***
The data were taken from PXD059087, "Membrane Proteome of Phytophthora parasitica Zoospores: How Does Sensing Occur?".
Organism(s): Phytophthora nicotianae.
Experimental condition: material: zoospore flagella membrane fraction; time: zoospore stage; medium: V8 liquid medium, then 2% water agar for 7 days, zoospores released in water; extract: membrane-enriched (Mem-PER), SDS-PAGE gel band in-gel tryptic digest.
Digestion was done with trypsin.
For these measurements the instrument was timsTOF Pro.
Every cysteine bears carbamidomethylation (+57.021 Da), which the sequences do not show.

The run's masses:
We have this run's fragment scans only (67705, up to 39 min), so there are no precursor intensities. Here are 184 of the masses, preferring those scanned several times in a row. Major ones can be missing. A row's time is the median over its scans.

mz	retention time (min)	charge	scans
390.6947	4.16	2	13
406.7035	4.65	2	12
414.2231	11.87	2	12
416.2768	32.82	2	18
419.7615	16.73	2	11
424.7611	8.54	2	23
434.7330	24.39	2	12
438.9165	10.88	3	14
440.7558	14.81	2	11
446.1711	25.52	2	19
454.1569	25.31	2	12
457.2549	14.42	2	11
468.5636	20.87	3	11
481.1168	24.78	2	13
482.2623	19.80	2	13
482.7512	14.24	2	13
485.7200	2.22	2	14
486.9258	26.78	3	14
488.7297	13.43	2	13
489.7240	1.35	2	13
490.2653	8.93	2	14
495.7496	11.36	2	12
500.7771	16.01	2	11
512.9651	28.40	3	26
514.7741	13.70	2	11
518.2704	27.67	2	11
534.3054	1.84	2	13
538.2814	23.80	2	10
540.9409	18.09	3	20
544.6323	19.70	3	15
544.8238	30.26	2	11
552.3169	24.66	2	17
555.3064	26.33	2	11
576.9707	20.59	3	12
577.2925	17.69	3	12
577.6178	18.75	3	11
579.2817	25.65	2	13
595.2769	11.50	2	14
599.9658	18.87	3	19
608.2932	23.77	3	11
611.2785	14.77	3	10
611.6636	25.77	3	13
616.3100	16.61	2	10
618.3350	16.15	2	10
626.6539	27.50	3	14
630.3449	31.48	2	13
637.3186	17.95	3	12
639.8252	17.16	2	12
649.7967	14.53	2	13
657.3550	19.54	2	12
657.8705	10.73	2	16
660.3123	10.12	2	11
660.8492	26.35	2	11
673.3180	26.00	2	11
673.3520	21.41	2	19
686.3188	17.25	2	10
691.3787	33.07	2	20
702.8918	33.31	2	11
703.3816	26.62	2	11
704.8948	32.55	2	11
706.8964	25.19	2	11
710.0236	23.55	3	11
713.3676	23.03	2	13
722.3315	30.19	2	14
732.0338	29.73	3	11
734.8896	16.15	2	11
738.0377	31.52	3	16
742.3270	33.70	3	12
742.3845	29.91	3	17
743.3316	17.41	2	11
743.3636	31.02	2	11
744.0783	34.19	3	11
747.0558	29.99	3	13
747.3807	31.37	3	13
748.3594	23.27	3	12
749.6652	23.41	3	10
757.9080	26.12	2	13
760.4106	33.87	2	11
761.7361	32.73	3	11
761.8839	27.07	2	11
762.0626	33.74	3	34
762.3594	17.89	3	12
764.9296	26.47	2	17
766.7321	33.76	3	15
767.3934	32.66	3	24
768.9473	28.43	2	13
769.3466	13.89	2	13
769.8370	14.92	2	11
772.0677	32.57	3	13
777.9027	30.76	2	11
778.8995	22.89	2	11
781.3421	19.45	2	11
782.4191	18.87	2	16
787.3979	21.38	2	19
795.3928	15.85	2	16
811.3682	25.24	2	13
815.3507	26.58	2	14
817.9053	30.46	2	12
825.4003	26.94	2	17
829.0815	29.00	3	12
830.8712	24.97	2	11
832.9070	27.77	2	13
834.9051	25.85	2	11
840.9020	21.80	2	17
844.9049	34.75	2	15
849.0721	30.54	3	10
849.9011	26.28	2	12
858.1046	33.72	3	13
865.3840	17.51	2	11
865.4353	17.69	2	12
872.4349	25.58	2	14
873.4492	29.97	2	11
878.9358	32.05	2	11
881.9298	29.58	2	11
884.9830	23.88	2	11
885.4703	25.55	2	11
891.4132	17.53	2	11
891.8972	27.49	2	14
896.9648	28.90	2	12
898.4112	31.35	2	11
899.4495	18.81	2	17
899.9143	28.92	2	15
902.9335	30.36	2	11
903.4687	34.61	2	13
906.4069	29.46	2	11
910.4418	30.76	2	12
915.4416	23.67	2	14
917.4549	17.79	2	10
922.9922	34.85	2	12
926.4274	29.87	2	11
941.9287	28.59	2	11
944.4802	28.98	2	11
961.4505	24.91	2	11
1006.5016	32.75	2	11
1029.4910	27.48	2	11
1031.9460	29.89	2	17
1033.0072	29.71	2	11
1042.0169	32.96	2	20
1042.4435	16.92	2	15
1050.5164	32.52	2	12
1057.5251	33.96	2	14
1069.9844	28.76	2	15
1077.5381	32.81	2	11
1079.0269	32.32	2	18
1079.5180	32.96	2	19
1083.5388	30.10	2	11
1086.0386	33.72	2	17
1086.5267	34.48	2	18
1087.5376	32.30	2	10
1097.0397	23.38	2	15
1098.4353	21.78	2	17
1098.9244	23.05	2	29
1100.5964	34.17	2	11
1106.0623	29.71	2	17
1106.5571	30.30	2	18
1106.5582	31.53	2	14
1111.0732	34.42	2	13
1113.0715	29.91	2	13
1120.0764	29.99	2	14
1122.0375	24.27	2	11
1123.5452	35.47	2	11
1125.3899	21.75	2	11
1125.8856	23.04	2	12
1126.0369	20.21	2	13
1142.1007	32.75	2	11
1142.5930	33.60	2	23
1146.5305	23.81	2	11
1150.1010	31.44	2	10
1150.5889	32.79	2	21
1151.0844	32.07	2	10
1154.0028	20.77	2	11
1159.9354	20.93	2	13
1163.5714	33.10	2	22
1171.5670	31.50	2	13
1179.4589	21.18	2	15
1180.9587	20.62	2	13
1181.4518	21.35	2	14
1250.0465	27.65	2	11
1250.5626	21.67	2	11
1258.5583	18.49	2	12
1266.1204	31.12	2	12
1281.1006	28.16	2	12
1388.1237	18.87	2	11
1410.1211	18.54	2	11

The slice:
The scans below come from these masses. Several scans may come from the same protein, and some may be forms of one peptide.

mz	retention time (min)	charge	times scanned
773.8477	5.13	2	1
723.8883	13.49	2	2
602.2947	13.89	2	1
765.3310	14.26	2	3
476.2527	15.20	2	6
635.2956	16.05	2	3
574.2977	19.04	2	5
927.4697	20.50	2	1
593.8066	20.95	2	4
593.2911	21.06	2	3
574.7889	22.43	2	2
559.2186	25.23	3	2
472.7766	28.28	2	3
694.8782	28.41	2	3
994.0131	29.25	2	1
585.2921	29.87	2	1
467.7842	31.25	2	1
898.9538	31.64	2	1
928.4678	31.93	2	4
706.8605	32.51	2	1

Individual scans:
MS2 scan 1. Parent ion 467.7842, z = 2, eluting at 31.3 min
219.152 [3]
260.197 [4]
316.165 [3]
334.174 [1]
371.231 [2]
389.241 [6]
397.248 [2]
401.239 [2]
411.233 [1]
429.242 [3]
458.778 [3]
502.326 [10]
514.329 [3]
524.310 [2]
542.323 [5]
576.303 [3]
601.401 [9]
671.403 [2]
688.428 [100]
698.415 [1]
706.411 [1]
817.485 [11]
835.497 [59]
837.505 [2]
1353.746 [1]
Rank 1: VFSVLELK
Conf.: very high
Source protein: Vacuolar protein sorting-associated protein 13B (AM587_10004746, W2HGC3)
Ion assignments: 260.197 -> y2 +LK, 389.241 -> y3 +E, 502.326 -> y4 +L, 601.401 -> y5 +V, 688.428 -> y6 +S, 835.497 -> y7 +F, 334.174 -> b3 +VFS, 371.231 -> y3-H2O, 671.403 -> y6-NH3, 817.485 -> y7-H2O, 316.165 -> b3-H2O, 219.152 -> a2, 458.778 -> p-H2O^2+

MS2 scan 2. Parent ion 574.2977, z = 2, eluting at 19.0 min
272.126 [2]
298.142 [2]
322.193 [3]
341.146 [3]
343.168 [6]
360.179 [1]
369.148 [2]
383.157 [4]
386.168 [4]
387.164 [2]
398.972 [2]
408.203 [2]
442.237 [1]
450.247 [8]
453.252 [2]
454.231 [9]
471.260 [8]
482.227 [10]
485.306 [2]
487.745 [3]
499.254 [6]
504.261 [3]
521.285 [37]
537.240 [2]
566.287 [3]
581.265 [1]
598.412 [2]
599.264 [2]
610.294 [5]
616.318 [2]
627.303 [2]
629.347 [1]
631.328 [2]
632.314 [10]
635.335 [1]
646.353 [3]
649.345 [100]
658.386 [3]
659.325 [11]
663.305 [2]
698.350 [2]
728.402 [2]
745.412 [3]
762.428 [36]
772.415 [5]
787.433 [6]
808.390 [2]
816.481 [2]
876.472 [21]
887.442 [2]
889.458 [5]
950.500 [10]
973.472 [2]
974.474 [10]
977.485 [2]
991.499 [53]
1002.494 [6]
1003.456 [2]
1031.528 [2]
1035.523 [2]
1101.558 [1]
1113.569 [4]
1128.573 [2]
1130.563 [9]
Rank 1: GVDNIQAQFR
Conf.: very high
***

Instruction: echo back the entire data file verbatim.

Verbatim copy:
The data were taken from PXD059087, "Membrane Proteome of Phytophthora parasitica Zoospores: How Does Sensing Occur?".
Organism(s): Phytophthora nicotianae.
Experimental condition: material: zoospore flagella membrane fraction; time: zoospore stage; medium: V8 liquid medium, then 2% water agar for 7 days, zoospores released in water; extract: membrane-enriched (Mem-PER), SDS-PAGE gel band in-gel tryptic digest.
Digestion was done with trypsin.
For these measurements the instrument was timsTOF Pro.
Every cysteine bears carbamidomethylation (+57.021 Da), which the sequences do not show.

The run's masses:
We have this run's fragment scans only (67705, up to 39 min), so there are no precursor intensities. Here are 184 of the masses, preferring those scanned several times in a row. Major ones can be missing. A row's time is the median over its scans.

mz	retention time (min)	charge	scans
390.6947	4.16	2	13
406.7035	4.65	2	12
414.2231	11.87	2	12
416.2768	32.82	2	18
419.7615	16.73	2	11
424.7611	8.54	2	23
434.7330	24.39	2	12
438.9165	10.88	3	14
440.7558	14.81	2	11
446.1711	25.52	2	19
454.1569	25.31	2	12
457.2549	14.42	2	11
468.5636	20.87	3	11
481.1168	24.78	2	13
482.2623	19.80	2	13
482.7512	14.24	2	13
485.7200	2.22	2	14
486.9258	26.78	3	14
488.7297	13.43	2	13
489.7240	1.35	2	13
490.2653	8.93	2	14
495.7496	11.36	2	12
500.7771	16.01	2	11
512.9651	28.40	3	26
514.7741	13.70	2	11
518.2704	27.67	2	11
534.3054	1.84	2	13
538.2814	23.80	2	10
540.9409	18.09	3	20
544.6323	19.70	3	15
544.8238	30.26	2	11
552.3169	24.66	2	17
555.3064	26.33	2	11
576.9707	20.59	3	12
577.2925	17.69	3	12
577.6178	18.75	3	11
579.2817	25.65	2	13
595.2769	11.50	2	14
599.9658	18.87	3	19
608.2932	23.77	3	11
611.2785	14.77	3	10
611.6636	25.77	3	13
616.3100	16.61	2	10
618.3350	16.15	2	10
626.6539	27.50	3	14
630.3449	31.48	2	13
637.3186	17.95	3	12
639.8252	17.16	2	12
649.7967	14.53	2	13
657.3550	19.54	2	12
657.8705	10.73	2	16
660.3123	10.12	2	11
660.8492	26.35	2	11
673.3180	26.00	2	11
673.3520	21.41	2	19
686.3188	17.25	2	10
691.3787	33.07	2	20
702.8918	33.31	2	11
703.3816	26.62	2	11
704.8948	32.55	2	11
706.8964	25.19	2	11
710.0236	23.55	3	11
713.3676	23.03	2	13
722.3315	30.19	2	14
732.0338	29.73	3	11
734.8896	16.15	2	11
738.0377	31.52	3	16
742.3270	33.70	3	12
742.3845	29.91	3	17
743.3316	17.41	2	11
743.3636	31.02	2	11
744.0783	34.19	3	11
747.0558	29.99	3	13
747.3807	31.37	3	13
748.3594	23.27	3	12
749.6652	23.41	3	10
757.9080	26.12	2	13
760.4106	33.87	2	11
761.7361	32.73	3	11
761.8839	27.07	2	11
762.0626	33.74	3	34
762.3594	17.89	3	12
764.9296	26.47	2	17
766.7321	33.76	3	15
767.3934	32.66	3	24
768.9473	28.43	2	13
769.3466	13.89	2	13
769.8370	14.92	2	11
772.0677	32.57	3	13
777.9027	30.76	2	11
778.8995	22.89	2	11
781.3421	19.45	2	11
782.4191	18.87	2	16
787.3979	21.38	2	19
795.3928	15.85	2	16
811.3682	25.24	2	13
815.3507	26.58	2	14
817.9053	30.46	2	12
825.4003	26.94	2	17
829.0815	29.00	3	12
830.8712	24.97	2	11
832.9070	27.77	2	13
834.9051	25.85	2	11
840.9020	21.80	2	17
844.9049	34.75	2	15
849.0721	30.54	3	10
849.9011	26.28	2	12
858.1046	33.72	3	13
865.3840	17.51	2	11
865.4353	17.69	2	12
872.4349	25.58	2	14
873.4492	29.97	2	11
878.9358	32.05	2	11
881.9298	29.58	2	11
884.9830	23.88	2	11
885.4703	25.55	2	11
891.4132	17.53	2	11
891.8972	27.49	2	14
896.9648	28.90	2	12
898.4112	31.35	2	11
899.4495	18.81	2	17
899.9143	28.92	2	15
902.9335	30.36	2	11
903.4687	34.61	2	13
906.4069	29.46	2	11
910.4418	30.76	2	12
915.4416	23.67	2	14
917.4549	17.79	2	10
922.9922	34.85	2	12
926.4274	29.87	2	11
941.9287	28.59	2	11
944.4802	28.98	2	11
961.4505	24.91	2	11
1006.5016	32.75	2	11
1029.4910	27.48	2	11
1031.9460	29.89	2	17
1033.0072	29.71	2	11
1042.0169	32.96	2	20
1042.4435	16.92	2	15
1050.5164	32.52	2	12
1057.5251	33.96	2	14
1069.9844	28.76	2	15
1077.5381	32.81	2	11
1079.0269	32.32	2	18
1079.5180	32.96	2	19
1083.5388	30.10	2	11
1086.0386	33.72	2	17
1086.5267	34.48	2	18
1087.5376	32.30	2	10
1097.0397	23.38	2	15
1098.4353	21.78	2	17
1098.9244	23.05	2	29
1100.5964	34.17	2	11
1106.0623	29.71	2	17
1106.5571	30.30	2	18
1106.5582	31.53	2	14
1111.0732	34.42	2	13
1113.0715	29.91	2	13
1120.0764	29.99	2	14
1122.0375	24.27	2	11
1123.5452	35.47	2	11
1125.3899	21.75	2	11
1125.8856	23.04	2	12
1126.0369	20.21	2	13
1142.1007	32.75	2	11
1142.5930	33.60	2	23
1146.5305	23.81	2	11
1150.1010	31.44	2	10
1150.5889	32.79	2	21
1151.0844	32.07	2	10
1154.0028	20.77	2	11
1159.9354	20.93	2	13
1163.5714	33.10	2	22
1171.5670	31.50	2	13
1179.4589	21.18	2	15
1180.9587	20.62	2	13
1181.4518	21.35	2	14
1250.0465	27.65	2	11
1250.5626	21.67	2	11
1258.5583	18.49	2	12
1266.1204	31.12	2	12
1281.1006	28.16	2	12
1388.1237	18.87	2	11
1410.1211	18.54	2	11

The slice:
The scans below come from these masses. Several scans may come from the same protein, and some may be forms of one peptide.

mz	retention time (min)	charge	times scanned
773.8477	5.13	2	1
723.8883	13.49	2	2
602.2947	13.89	2	1
765.3310	14.26	2	3
476.2527	15.20	2	6
635.2956	16.05	2	3
574.2977	19.04	2	5
927.4697	20.50	2	1
593.8066	20.95	2	4
593.2911	21.06	2	3
574.7889	22.43	2	2
559.2186	25.23	3	2
472.7766	28.28	2	3
694.8782	28.41	2	3
994.0131	29.25	2	1
585.2921	29.87	2	1
467.7842	31.25	2	1
898.9538	31.64	2	1
928.4678	31.93	2	4
706.8605	32.51	2	1

Individual scans:
MS2 scan 1. Parent ion 467.7842, z = 2, eluting at 31.3 min
219.152 [3]
260.197 [4]
316.165 [3]
334.174 [1]
371.231 [2]
389.241 [6]
397.248 [2]
401.239 [2]
411.233 [1]
429.242 [3]
458.778 [3]
502.326 [10]
514.329 [3]
524.310 [2]
542.323 [5]
576.303 [3]
601.401 [9]
671.403 [2]
688.428 [100]
698.415 [1]
706.411 [1]
817.485 [11]
835.497 [59]
837.505 [2]
1353.746 [1]
Rank 1: VFSVLELK
Conf.: very high
Source protein: Vacuolar protein sorting-associated protein 13B (AM587_10004746, W2HGC3)
Ion assignments: 260.197 -> y2 +LK, 389.241 -> y3 +E, 502.326 -> y4 +L, 601.401 -> y5 +V, 688.428 -> y6 +S, 835.497 -> y7 +F, 334.174 -> b3 +VFS, 371.231 -> y3-H2O, 671.403 -> y6-NH3, 817.485 -> y7-H2O, 316.165 -> b3-H2O, 219.152 -> a2, 458.778 -> p-H2O^2+

MS2 scan 2. Parent ion 574.2977, z = 2, eluting at 19.0 min
272.126 [2]
298.142 [2]
322.193 [3]
341.146 [3]
343.168 [6]
360.179 [1]
369.148 [2]
383.157 [4]
386.168 [4]
387.164 [2]
398.972 [2]
408.203 [2]
442.237 [1]
450.247 [8]
453.252 [2]
454.231 [9]
471.260 [8]
482.227 [10]
485.306 [2]
487.745 [3]
499.254 [6]
504.261 [3]
521.285 [37]
537.240 [2]
566.287 [3]
581.265 [1]
598.412 [2]
599.264 [2]
610.294 [5]
616.318 [2]
627.303 [2]
629.347 [1]
631.328 [2]
632.314 [10]
635.335 [1]
646.353 [3]
649.345 [100]
658.386 [3]
659.325 [11]
663.305 [2]
698.350 [2]
728.402 [2]
745.412 [3]
762.428 [36]
772.415 [5]
787.433 [6]
808.390 [2]
816.481 [2]
876.472 [21]
887.442 [2]
889.458 [5]
950.500 [10]
973.472 [2]
974.474 [10]
977.485 [2]
991.499 [53]
1002.494 [6]
1003.456 [2]
1031.528 [2]
1035.523 [2]
1101.558 [1]
1113.569 [4]
1128.573 [2]
1130.563 [9]
Rank 1: GVDNIQAQFR
Conf.: very high